This was a book that traversed genres and that hit the sweet
spot between literary and commercial fiction. Pitched at first into psychological thriller territory as the French Gone Girl, it appealed to horror and literary fans alike, and seemed to capture the zeitgeist of middle-class parental angst, without being exploitative or cynical. Faber published it with great passion, with packaging and promotion that appealed to a wide range of readers and an energetic publicity campaign. For a début author Slimani proved to be a superb promoter too, and has laid the foundations for potentially even greater sales for future titles.
Lullaby contributed to a remarkable 2018 for Faber, which also published the Book of the Year, Sally Rooney’s Normal People, and scooped the title of Independent Publisher of the Year. “Faber did an incredible job of launching Lullaby with such confidence and gusto,” said the judges. “To get that kind of coverage and those kind of sales from a writer in translation and with no UK profile is an extraordinary achievement.”
Discover more on our British Book Awards minisite
In Leila Slimani’s unnerving cautionary tale...subtly translated by Sam Taylor, we know from the outset that it’s a beloved and trusted nanny who murders the two children in her care. That’s pretty radical for a domestic thriller; but what’s more remarkable about this unconventional novel (which was awarded France’s prestigious Prix Goncourt) is the author’s intimate analysis of the special relationship between a mother and a nanny... Slimani writes devastatingly perceptive character studies. Dropping their children at day care, the mothers are “rushed and sad,” the children “little tyrants.” She also raises painful questions...
On first glance a slightly sentimental story about motherhood, really it’s a caustic tale of socioeconomic disparity, and it’s this very same layering that Lullaby does so brilliantly... it’s a chilling, horror-filled read, for sure... Slimani cleverly puts this violence out there on the first page – we know how the story ends even before it’s started... Gracefully translated from the original French by Sam Taylor, I’d put money on Lullaby being the smartest thriller you’ll read all year, not to mention an urgent commentary on class, race, gender, and the politics of mothering.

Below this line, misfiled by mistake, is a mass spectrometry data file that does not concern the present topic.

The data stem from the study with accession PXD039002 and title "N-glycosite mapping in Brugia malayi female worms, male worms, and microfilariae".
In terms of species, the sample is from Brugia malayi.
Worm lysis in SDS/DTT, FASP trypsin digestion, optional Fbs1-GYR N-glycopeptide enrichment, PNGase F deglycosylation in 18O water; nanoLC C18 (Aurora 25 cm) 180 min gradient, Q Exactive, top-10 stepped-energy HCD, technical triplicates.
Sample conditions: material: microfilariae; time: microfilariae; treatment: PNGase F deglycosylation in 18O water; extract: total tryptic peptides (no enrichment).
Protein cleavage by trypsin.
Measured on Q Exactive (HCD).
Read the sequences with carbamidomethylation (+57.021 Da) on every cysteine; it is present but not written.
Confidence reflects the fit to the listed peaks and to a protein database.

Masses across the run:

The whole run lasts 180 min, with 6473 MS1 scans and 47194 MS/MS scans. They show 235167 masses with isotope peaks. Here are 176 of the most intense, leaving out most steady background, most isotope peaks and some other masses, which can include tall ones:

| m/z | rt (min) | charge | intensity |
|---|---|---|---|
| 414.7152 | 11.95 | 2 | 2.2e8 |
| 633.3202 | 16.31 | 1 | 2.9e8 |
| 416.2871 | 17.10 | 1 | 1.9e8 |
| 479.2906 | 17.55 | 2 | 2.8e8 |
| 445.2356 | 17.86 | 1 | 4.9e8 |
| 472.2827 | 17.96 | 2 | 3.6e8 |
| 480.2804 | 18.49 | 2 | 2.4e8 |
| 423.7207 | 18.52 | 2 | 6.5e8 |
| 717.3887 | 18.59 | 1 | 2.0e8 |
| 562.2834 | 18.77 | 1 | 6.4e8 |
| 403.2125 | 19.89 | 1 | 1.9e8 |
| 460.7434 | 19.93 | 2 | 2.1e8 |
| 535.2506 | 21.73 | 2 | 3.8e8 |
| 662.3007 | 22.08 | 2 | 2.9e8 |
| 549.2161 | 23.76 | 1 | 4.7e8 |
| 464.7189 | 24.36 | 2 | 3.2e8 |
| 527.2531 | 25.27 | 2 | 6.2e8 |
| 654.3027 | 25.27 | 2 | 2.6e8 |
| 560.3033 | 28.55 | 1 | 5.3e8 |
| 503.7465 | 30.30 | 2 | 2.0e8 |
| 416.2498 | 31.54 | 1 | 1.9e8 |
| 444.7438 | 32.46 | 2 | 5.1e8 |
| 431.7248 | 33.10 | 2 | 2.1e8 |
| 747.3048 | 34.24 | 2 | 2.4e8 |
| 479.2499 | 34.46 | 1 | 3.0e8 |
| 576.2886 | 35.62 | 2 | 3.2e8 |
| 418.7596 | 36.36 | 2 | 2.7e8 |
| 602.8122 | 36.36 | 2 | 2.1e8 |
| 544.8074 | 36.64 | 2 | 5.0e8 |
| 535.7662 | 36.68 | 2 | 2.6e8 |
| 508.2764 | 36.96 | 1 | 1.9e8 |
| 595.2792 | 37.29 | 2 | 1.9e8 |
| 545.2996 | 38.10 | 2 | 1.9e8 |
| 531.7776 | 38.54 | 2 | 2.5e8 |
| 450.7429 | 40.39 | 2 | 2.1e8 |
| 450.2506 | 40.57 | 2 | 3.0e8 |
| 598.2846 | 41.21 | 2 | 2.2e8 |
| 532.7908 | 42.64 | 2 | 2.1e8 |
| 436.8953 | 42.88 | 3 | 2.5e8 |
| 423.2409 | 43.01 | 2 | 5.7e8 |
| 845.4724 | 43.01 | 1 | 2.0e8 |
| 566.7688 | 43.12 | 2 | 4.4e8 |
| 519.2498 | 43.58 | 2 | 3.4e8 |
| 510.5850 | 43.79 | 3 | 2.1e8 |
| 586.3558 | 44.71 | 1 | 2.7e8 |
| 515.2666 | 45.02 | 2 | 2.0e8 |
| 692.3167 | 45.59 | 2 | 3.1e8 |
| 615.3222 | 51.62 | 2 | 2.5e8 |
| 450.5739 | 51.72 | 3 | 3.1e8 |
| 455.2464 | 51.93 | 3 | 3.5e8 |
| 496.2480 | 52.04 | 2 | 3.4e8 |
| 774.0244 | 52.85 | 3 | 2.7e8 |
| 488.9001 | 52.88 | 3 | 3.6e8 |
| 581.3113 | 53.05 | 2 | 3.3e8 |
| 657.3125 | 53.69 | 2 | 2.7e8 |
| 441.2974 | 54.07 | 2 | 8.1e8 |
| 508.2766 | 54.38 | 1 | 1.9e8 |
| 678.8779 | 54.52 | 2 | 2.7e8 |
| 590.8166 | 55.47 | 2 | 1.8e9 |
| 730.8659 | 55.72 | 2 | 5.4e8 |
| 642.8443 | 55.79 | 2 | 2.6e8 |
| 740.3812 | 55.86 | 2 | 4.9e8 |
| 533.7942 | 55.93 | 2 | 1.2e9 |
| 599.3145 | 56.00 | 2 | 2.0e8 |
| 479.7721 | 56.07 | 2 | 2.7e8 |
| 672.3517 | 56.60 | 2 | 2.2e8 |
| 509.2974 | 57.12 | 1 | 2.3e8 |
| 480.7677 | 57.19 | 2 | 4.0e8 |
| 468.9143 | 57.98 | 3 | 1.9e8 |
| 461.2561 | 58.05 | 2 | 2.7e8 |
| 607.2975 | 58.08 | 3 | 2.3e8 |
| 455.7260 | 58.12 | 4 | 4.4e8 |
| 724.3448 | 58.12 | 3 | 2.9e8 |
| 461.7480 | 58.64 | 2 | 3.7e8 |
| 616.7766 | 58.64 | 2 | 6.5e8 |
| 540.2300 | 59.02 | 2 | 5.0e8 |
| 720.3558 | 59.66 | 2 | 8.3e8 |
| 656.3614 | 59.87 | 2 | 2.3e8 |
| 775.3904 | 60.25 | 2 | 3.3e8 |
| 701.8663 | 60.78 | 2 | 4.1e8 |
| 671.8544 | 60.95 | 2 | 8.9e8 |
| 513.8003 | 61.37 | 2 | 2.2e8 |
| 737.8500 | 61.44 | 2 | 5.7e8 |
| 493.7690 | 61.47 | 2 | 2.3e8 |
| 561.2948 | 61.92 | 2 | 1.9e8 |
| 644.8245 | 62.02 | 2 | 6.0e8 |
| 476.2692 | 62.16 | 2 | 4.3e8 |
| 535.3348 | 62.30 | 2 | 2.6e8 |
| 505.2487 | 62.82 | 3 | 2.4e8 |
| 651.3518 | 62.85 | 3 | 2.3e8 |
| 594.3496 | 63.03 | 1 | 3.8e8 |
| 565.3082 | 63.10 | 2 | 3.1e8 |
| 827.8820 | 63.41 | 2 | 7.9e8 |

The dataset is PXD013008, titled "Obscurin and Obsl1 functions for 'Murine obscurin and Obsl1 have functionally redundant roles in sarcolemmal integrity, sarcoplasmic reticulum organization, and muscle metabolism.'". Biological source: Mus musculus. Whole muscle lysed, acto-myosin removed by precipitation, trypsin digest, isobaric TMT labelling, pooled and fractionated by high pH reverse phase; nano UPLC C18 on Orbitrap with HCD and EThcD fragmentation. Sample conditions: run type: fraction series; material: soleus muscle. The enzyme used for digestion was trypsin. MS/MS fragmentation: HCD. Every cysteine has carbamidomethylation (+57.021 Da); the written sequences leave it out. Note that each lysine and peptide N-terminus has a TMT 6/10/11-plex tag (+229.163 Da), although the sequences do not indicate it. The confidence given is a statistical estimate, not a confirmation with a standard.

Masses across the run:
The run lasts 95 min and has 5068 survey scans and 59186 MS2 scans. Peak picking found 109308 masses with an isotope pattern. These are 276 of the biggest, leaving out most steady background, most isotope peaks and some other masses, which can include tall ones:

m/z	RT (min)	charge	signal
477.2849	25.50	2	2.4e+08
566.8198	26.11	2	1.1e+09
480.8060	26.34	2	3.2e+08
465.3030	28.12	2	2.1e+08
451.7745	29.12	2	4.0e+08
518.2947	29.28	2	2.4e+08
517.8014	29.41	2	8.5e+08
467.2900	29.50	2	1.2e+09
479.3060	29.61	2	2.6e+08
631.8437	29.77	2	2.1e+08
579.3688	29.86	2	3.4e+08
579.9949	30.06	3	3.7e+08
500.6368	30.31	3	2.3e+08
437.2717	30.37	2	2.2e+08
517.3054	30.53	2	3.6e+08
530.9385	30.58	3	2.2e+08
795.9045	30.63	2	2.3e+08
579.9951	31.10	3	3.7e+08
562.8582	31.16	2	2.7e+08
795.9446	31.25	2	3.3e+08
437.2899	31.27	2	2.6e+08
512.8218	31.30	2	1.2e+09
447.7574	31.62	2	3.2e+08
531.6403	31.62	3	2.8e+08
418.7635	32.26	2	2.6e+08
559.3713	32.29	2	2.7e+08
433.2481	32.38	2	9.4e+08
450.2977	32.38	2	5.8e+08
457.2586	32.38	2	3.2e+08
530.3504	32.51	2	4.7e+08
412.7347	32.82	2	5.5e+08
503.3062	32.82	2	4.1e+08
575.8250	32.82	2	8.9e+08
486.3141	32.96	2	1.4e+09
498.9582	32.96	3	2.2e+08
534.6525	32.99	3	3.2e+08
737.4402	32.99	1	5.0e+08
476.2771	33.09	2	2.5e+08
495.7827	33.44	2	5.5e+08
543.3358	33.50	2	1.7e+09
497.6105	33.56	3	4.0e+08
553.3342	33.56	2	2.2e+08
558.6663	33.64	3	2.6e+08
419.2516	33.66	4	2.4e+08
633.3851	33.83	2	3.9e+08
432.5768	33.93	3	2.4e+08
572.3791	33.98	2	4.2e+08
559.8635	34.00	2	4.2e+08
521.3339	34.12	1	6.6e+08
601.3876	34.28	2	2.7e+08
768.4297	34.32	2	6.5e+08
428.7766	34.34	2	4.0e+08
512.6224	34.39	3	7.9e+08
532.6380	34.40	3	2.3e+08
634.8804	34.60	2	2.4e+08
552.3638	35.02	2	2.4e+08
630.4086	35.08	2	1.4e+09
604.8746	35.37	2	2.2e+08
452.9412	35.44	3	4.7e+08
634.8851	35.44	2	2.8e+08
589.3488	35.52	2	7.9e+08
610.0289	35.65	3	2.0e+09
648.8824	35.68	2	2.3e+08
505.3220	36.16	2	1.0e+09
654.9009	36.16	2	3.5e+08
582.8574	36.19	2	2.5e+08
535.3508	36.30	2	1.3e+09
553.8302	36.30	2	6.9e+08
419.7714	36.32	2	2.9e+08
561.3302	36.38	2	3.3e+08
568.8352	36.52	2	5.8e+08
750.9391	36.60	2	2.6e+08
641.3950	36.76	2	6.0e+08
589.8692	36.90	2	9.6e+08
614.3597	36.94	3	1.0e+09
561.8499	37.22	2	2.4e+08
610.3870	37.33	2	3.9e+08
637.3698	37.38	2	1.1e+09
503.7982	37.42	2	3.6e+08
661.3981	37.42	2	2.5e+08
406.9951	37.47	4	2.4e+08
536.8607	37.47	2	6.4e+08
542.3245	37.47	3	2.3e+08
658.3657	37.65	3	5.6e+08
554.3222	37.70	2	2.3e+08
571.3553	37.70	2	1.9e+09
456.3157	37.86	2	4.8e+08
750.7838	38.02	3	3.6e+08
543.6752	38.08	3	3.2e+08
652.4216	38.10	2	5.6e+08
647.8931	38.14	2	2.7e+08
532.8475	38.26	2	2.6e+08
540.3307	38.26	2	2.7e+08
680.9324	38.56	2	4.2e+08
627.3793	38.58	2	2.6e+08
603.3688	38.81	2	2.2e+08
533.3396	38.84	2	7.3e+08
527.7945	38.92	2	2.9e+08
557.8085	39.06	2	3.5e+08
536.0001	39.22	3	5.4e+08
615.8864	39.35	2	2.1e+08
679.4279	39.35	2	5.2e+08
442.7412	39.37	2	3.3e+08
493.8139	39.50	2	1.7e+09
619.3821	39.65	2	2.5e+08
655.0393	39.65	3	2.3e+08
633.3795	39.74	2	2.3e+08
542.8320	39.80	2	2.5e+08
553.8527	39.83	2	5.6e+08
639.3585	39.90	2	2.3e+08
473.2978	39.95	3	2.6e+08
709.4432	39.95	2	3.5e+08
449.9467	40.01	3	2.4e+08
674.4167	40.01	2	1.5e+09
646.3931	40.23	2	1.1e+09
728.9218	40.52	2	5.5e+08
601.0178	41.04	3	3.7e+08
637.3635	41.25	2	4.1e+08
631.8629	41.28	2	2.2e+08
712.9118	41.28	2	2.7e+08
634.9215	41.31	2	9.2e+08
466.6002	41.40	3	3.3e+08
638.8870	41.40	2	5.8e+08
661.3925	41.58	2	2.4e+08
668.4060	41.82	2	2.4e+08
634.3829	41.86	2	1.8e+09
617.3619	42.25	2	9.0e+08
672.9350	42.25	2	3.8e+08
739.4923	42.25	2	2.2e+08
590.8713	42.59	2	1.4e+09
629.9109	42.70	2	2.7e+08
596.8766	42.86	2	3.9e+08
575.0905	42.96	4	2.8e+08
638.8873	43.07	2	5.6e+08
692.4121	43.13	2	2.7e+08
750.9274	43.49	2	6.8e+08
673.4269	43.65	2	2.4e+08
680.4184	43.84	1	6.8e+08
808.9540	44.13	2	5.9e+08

...Slimani’s deft, often agonising novel shakes it up with a precision that takes your breath away... Slimani ratchets up the tension by scattering clues, some so distressing that you read on with a genuine and mounting sense of dread... that’s without even mentioning the acid, throwaway beauty of so many of Slimani’s descriptions and phrases... I closed this book feeling very shaken but also with a sense that I’d just had an experience that almost no other art form could have given me. Long live the novel... intelligent and unerringly humane piece of work.
Her complexity is the best element of the novel... Knowing how it’s all going to end doesn’t take tension from the story; rather it increases it by making us more alert to the multiplying clues of odd behaviour that the young couple blithely ignore. It is not a great literary achievement, but Slimani horribly illuminates the darkest fears of a great many parents of small children anxiously trying to get on with their lives.
The novel’s final chapters swing wide of plausibility. As Slimani attempts to evolve Louise’s character from perfect nanny to plausible child-killer, the narrative gears begin to grind... Many readers, however, will scarcely notice. The book is compulsively readable... As the remaining pages thin beneath your fingers you turn them all the faster, knowing you’re nearing the terrible denouement. I read it in one sitting. For the most part, Lullaby is a compelling and psychologically astute novel, but you never quite escape the sense that Slimani is overeager to shock. Novelists should deploy their dead babies carefully.
Its multiple appeal is clear from the first page: Slimani’s style, enhanced by Sam Taylor’s graceful, unobtrusive translation, is calm, matter-of-fact and controlled, with only a hint of the deranged unravelling to come... it is primarily a cool, dispassionate, and thoroughly uncomfortable look at class, culture and gender, particularly the eternally knotty subject of motherhood: its loaded, sometimes leaden obligations and intense dichotomies... Boldly, Slimani develops an atmosphere of claustrophobia and rising tension in just over 200 pages... Slimani’s triumphantly uncompromising examination of female anger and acquiescence.